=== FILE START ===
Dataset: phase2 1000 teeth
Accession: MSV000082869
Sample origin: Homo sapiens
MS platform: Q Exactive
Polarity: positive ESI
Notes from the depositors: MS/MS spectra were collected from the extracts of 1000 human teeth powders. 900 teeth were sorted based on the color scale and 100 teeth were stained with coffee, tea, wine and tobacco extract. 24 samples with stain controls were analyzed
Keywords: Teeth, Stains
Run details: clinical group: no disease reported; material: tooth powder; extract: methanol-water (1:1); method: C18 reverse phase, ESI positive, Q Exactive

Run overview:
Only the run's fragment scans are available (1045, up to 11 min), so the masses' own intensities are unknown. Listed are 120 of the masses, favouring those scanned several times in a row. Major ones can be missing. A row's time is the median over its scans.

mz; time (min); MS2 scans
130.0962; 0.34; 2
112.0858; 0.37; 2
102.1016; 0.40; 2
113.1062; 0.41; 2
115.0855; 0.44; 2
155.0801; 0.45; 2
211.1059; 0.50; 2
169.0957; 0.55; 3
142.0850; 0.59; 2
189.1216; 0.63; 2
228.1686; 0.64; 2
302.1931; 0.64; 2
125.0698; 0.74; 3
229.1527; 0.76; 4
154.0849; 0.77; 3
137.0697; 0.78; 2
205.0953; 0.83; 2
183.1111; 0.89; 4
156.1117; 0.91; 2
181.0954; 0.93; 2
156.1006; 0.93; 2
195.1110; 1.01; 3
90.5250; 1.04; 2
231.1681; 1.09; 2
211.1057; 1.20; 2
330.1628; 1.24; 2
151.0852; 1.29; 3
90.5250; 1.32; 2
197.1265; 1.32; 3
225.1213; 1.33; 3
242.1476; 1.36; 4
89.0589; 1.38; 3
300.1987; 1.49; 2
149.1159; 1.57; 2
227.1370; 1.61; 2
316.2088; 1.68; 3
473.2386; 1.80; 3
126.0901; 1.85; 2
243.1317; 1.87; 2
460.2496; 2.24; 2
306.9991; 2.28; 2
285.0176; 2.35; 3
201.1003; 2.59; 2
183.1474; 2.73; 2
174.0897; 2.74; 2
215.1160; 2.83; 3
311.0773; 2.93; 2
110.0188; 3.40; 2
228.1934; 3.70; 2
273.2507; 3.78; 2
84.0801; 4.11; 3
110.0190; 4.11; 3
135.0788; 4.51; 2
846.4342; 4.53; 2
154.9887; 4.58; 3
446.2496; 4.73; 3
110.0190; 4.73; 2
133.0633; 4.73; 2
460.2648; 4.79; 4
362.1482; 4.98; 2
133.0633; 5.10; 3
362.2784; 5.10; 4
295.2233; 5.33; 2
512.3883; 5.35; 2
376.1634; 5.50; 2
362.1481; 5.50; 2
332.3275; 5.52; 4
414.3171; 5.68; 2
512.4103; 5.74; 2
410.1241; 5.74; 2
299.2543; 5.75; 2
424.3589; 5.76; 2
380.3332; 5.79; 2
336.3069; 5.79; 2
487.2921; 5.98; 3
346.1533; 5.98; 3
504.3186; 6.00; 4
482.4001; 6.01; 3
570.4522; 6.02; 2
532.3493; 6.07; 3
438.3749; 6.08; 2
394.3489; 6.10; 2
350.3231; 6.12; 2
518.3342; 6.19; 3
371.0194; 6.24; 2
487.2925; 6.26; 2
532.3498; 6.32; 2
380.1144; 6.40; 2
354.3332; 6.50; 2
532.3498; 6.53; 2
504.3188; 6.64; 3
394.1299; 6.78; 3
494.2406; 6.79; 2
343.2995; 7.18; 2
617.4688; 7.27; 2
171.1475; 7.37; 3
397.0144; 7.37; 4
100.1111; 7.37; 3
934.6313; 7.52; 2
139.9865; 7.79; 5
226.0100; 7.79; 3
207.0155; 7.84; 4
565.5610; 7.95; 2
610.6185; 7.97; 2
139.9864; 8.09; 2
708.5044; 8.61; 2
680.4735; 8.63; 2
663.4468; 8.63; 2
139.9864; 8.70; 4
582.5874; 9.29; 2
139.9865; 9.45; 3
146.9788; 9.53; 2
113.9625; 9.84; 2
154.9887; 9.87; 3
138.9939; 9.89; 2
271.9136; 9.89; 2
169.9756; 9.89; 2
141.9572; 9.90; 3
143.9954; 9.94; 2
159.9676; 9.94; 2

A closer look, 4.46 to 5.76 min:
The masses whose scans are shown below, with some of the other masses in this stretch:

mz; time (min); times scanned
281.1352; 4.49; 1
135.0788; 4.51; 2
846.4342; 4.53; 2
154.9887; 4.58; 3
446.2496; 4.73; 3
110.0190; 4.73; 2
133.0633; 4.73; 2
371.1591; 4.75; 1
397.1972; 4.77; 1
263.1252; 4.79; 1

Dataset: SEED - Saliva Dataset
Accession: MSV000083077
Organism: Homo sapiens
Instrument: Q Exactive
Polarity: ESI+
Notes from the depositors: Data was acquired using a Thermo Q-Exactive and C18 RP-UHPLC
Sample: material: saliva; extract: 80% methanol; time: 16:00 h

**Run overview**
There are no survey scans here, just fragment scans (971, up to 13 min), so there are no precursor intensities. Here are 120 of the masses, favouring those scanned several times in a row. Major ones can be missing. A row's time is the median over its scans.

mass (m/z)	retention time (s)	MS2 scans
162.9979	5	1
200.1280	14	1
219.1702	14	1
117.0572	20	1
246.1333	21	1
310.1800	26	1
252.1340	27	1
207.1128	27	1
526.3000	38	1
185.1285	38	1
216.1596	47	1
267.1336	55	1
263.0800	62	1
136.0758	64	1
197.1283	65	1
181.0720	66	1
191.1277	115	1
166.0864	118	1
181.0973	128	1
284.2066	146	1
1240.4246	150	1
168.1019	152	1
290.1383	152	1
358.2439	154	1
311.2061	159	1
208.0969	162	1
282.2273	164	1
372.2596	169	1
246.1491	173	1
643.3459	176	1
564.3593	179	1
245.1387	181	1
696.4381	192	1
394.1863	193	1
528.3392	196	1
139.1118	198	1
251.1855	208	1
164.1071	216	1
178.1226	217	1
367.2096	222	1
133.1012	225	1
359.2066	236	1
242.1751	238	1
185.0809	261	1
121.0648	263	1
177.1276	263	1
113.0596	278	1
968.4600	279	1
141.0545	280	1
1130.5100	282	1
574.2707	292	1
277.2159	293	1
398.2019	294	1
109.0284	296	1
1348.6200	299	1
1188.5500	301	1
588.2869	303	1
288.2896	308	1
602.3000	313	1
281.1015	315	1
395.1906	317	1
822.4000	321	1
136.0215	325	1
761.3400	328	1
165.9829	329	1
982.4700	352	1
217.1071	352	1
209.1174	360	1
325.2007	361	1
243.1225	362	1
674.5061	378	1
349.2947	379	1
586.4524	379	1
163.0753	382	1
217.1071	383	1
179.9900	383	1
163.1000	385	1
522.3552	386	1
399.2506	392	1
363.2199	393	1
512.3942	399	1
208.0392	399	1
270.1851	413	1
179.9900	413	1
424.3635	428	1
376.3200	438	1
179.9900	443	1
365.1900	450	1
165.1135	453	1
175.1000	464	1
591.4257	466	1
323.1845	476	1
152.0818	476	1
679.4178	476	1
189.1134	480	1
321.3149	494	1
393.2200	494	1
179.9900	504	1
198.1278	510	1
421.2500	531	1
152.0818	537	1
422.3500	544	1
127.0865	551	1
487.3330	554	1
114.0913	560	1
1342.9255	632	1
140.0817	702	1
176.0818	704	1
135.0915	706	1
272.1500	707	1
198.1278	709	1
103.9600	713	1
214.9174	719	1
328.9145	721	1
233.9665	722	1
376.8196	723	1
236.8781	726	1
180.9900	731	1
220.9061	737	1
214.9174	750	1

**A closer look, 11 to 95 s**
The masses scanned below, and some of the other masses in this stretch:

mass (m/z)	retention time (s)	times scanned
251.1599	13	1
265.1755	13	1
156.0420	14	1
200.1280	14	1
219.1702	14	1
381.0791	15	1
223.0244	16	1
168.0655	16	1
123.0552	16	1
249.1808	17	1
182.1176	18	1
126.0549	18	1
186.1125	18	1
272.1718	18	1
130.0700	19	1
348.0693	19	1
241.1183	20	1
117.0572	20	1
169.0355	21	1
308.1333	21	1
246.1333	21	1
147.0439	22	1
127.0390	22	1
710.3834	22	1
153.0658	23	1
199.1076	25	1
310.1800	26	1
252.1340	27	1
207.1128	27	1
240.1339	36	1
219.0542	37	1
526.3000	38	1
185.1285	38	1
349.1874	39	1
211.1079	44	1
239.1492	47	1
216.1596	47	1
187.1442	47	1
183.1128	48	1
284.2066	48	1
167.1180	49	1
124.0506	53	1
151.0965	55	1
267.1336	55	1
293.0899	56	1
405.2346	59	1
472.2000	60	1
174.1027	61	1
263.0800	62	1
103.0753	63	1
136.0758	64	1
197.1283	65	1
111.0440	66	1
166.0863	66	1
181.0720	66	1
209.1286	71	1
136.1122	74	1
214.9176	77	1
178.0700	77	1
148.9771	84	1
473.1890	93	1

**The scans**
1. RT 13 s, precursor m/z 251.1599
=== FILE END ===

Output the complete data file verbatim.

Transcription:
Dataset: phase2 1000 teeth
Accession: MSV000082869
Sample origin: Homo sapiens
MS platform: Q Exactive
Polarity: positive ESI
Notes from the depositors: MS/MS spectra were collected from the extracts of 1000 human teeth powders. 900 teeth were sorted based on the color scale and 100 teeth were stained with coffee, tea, wine and tobacco extract. 24 samples with stain controls were analyzed
Keywords: Teeth, Stains
Run details: clinical group: no disease reported; material: tooth powder; extract: methanol-water (1:1); method: C18 reverse phase, ESI positive, Q Exactive

Run overview:
Only the run's fragment scans are available (1045, up to 11 min), so the masses' own intensities are unknown. Listed are 120 of the masses, favouring those scanned several times in a row. Major ones can be missing. A row's time is the median over its scans.

mz; time (min); MS2 scans
130.0962; 0.34; 2
112.0858; 0.37; 2
102.1016; 0.40; 2
113.1062; 0.41; 2
115.0855; 0.44; 2
155.0801; 0.45; 2
211.1059; 0.50; 2
169.0957; 0.55; 3
142.0850; 0.59; 2
189.1216; 0.63; 2
228.1686; 0.64; 2
302.1931; 0.64; 2
125.0698; 0.74; 3
229.1527; 0.76; 4
154.0849; 0.77; 3
137.0697; 0.78; 2
205.0953; 0.83; 2
183.1111; 0.89; 4
156.1117; 0.91; 2
181.0954; 0.93; 2
156.1006; 0.93; 2
195.1110; 1.01; 3
90.5250; 1.04; 2
231.1681; 1.09; 2
211.1057; 1.20; 2
330.1628; 1.24; 2
151.0852; 1.29; 3
90.5250; 1.32; 2
197.1265; 1.32; 3
225.1213; 1.33; 3
242.1476; 1.36; 4
89.0589; 1.38; 3
300.1987; 1.49; 2
149.1159; 1.57; 2
227.1370; 1.61; 2
316.2088; 1.68; 3
473.2386; 1.80; 3
126.0901; 1.85; 2
243.1317; 1.87; 2
460.2496; 2.24; 2
306.9991; 2.28; 2
285.0176; 2.35; 3
201.1003; 2.59; 2
183.1474; 2.73; 2
174.0897; 2.74; 2
215.1160; 2.83; 3
311.0773; 2.93; 2
110.0188; 3.40; 2
228.1934; 3.70; 2
273.2507; 3.78; 2
84.0801; 4.11; 3
110.0190; 4.11; 3
135.0788; 4.51; 2
846.4342; 4.53; 2
154.9887; 4.58; 3
446.2496; 4.73; 3
110.0190; 4.73; 2
133.0633; 4.73; 2
460.2648; 4.79; 4
362.1482; 4.98; 2
133.0633; 5.10; 3
362.2784; 5.10; 4
295.2233; 5.33; 2
512.3883; 5.35; 2
376.1634; 5.50; 2
362.1481; 5.50; 2
332.3275; 5.52; 4
414.3171; 5.68; 2
512.4103; 5.74; 2
410.1241; 5.74; 2
299.2543; 5.75; 2
424.3589; 5.76; 2
380.3332; 5.79; 2
336.3069; 5.79; 2
487.2921; 5.98; 3
346.1533; 5.98; 3
504.3186; 6.00; 4
482.4001; 6.01; 3
570.4522; 6.02; 2
532.3493; 6.07; 3
438.3749; 6.08; 2
394.3489; 6.10; 2
350.3231; 6.12; 2
518.3342; 6.19; 3
371.0194; 6.24; 2
487.2925; 6.26; 2
532.3498; 6.32; 2
380.1144; 6.40; 2
354.3332; 6.50; 2
532.3498; 6.53; 2
504.3188; 6.64; 3
394.1299; 6.78; 3
494.2406; 6.79; 2
343.2995; 7.18; 2
617.4688; 7.27; 2
171.1475; 7.37; 3
397.0144; 7.37; 4
100.1111; 7.37; 3
934.6313; 7.52; 2
139.9865; 7.79; 5
226.0100; 7.79; 3
207.0155; 7.84; 4
565.5610; 7.95; 2
610.6185; 7.97; 2
139.9864; 8.09; 2
708.5044; 8.61; 2
680.4735; 8.63; 2
663.4468; 8.63; 2
139.9864; 8.70; 4
582.5874; 9.29; 2
139.9865; 9.45; 3
146.9788; 9.53; 2
113.9625; 9.84; 2
154.9887; 9.87; 3
138.9939; 9.89; 2
271.9136; 9.89; 2
169.9756; 9.89; 2
141.9572; 9.90; 3
143.9954; 9.94; 2
159.9676; 9.94; 2

A closer look, 4.46 to 5.76 min:
The masses whose scans are shown below, with some of the other masses in this stretch:

mz; time (min); times scanned
281.1352; 4.49; 1
135.0788; 4.51; 2
846.4342; 4.53; 2
154.9887; 4.58; 3
446.2496; 4.73; 3
110.0190; 4.73; 2
133.0633; 4.73; 2
371.1591; 4.75; 1
397.1972; 4.77; 1
263.1252; 4.79; 1

Dataset: SEED - Saliva Dataset
Accession: MSV000083077
Organism: Homo sapiens
Instrument: Q Exactive
Polarity: ESI+
Notes from the depositors: Data was acquired using a Thermo Q-Exactive and C18 RP-UHPLC
Sample: material: saliva; extract: 80% methanol; time: 16:00 h

**Run overview**
There are no survey scans here, just fragment scans (971, up to 13 min), so there are no precursor intensities. Here are 120 of the masses, favouring those scanned several times in a row. Major ones can be missing. A row's time is the median over its scans.

mass (m/z)	retention time (s)	MS2 scans
162.9979	5	1
200.1280	14	1
219.1702	14	1
117.0572	20	1
246.1333	21	1
310.1800	26	1
252.1340	27	1
207.1128	27	1
526.3000	38	1
185.1285	38	1
216.1596	47	1
267.1336	55	1
263.0800	62	1
136.0758	64	1
197.1283	65	1
181.0720	66	1
191.1277	115	1
166.0864	118	1
181.0973	128	1
284.2066	146	1
1240.4246	150	1
168.1019	152	1
290.1383	152	1
358.2439	154	1
311.2061	159	1
208.0969	162	1
282.2273	164	1
372.2596	169	1
246.1491	173	1
643.3459	176	1
564.3593	179	1
245.1387	181	1
696.4381	192	1
394.1863	193	1
528.3392	196	1
139.1118	198	1
251.1855	208	1
164.1071	216	1
178.1226	217	1
367.2096	222	1
133.1012	225	1
359.2066	236	1
242.1751	238	1
185.0809	261	1
121.0648	263	1
177.1276	263	1
113.0596	278	1
968.4600	279	1
141.0545	280	1
1130.5100	282	1
574.2707	292	1
277.2159	293	1
398.2019	294	1
109.0284	296	1
1348.6200	299	1
1188.5500	301	1
588.2869	303	1
288.2896	308	1
602.3000	313	1
281.1015	315	1
395.1906	317	1
822.4000	321	1
136.0215	325	1
761.3400	328	1
165.9829	329	1
982.4700	352	1
217.1071	352	1
209.1174	360	1
325.2007	361	1
243.1225	362	1
674.5061	378	1
349.2947	379	1
586.4524	379	1
163.0753	382	1
217.1071	383	1
179.9900	383	1
163.1000	385	1
522.3552	386	1
399.2506	392	1
363.2199	393	1
512.3942	399	1
208.0392	399	1
270.1851	413	1
179.9900	413	1
424.3635	428	1
376.3200	438	1
179.9900	443	1
365.1900	450	1
165.1135	453	1
175.1000	464	1
591.4257	466	1
323.1845	476	1
152.0818	476	1
679.4178	476	1
189.1134	480	1
321.3149	494	1
393.2200	494	1
179.9900	504	1
198.1278	510	1
421.2500	531	1
152.0818	537	1
422.3500	544	1
127.0865	551	1
487.3330	554	1
114.0913	560	1
1342.9255	632	1
140.0817	702	1
176.0818	704	1
135.0915	706	1
272.1500	707	1
198.1278	709	1
103.9600	713	1
214.9174	719	1
328.9145	721	1
233.9665	722	1
376.8196	723	1
236.8781	726	1
180.9900	731	1
220.9061	737	1
214.9174	750	1

**A closer look, 11 to 95 s**
The masses scanned below, and some of the other masses in this stretch:

mass (m/z)	retention time (s)	times scanned
251.1599	13	1
265.1755	13	1
156.0420	14	1
200.1280	14	1
219.1702	14	1
381.0791	15	1
223.0244	16	1
168.0655	16	1
123.0552	16	1
249.1808	17	1
182.1176	18	1
126.0549	18	1
186.1125	18	1
272.1718	18	1
130.0700	19	1
348.0693	19	1
241.1183	20	1
117.0572	20	1
169.0355	21	1
308.1333	21	1
246.1333	21	1
147.0439	22	1
127.0390	22	1
710.3834	22	1
153.0658	23	1
199.1076	25	1
310.1800	26	1
252.1340	27	1
207.1128	27	1
240.1339	36	1
219.0542	37	1
526.3000	38	1
185.1285	38	1
349.1874	39	1
211.1079	44	1
239.1492	47	1
216.1596	47	1
187.1442	47	1
183.1128	48	1
284.2066	48	1
167.1180	49	1
124.0506	53	1
151.0965	55	1
267.1336	55	1
293.0899	56	1
405.2346	59	1
472.2000	60	1
174.1027	61	1
263.0800	62	1
103.0753	63	1
136.0758	64	1
197.1283	65	1
111.0440	66	1
166.0863	66	1
181.0720	66	1
209.1286	71	1
136.1122	74	1
214.9176	77	1
178.0700	77	1
148.9771	84	1
473.1890	93	1

**The scans**
1. RT 13 s, precursor m/z 251.1599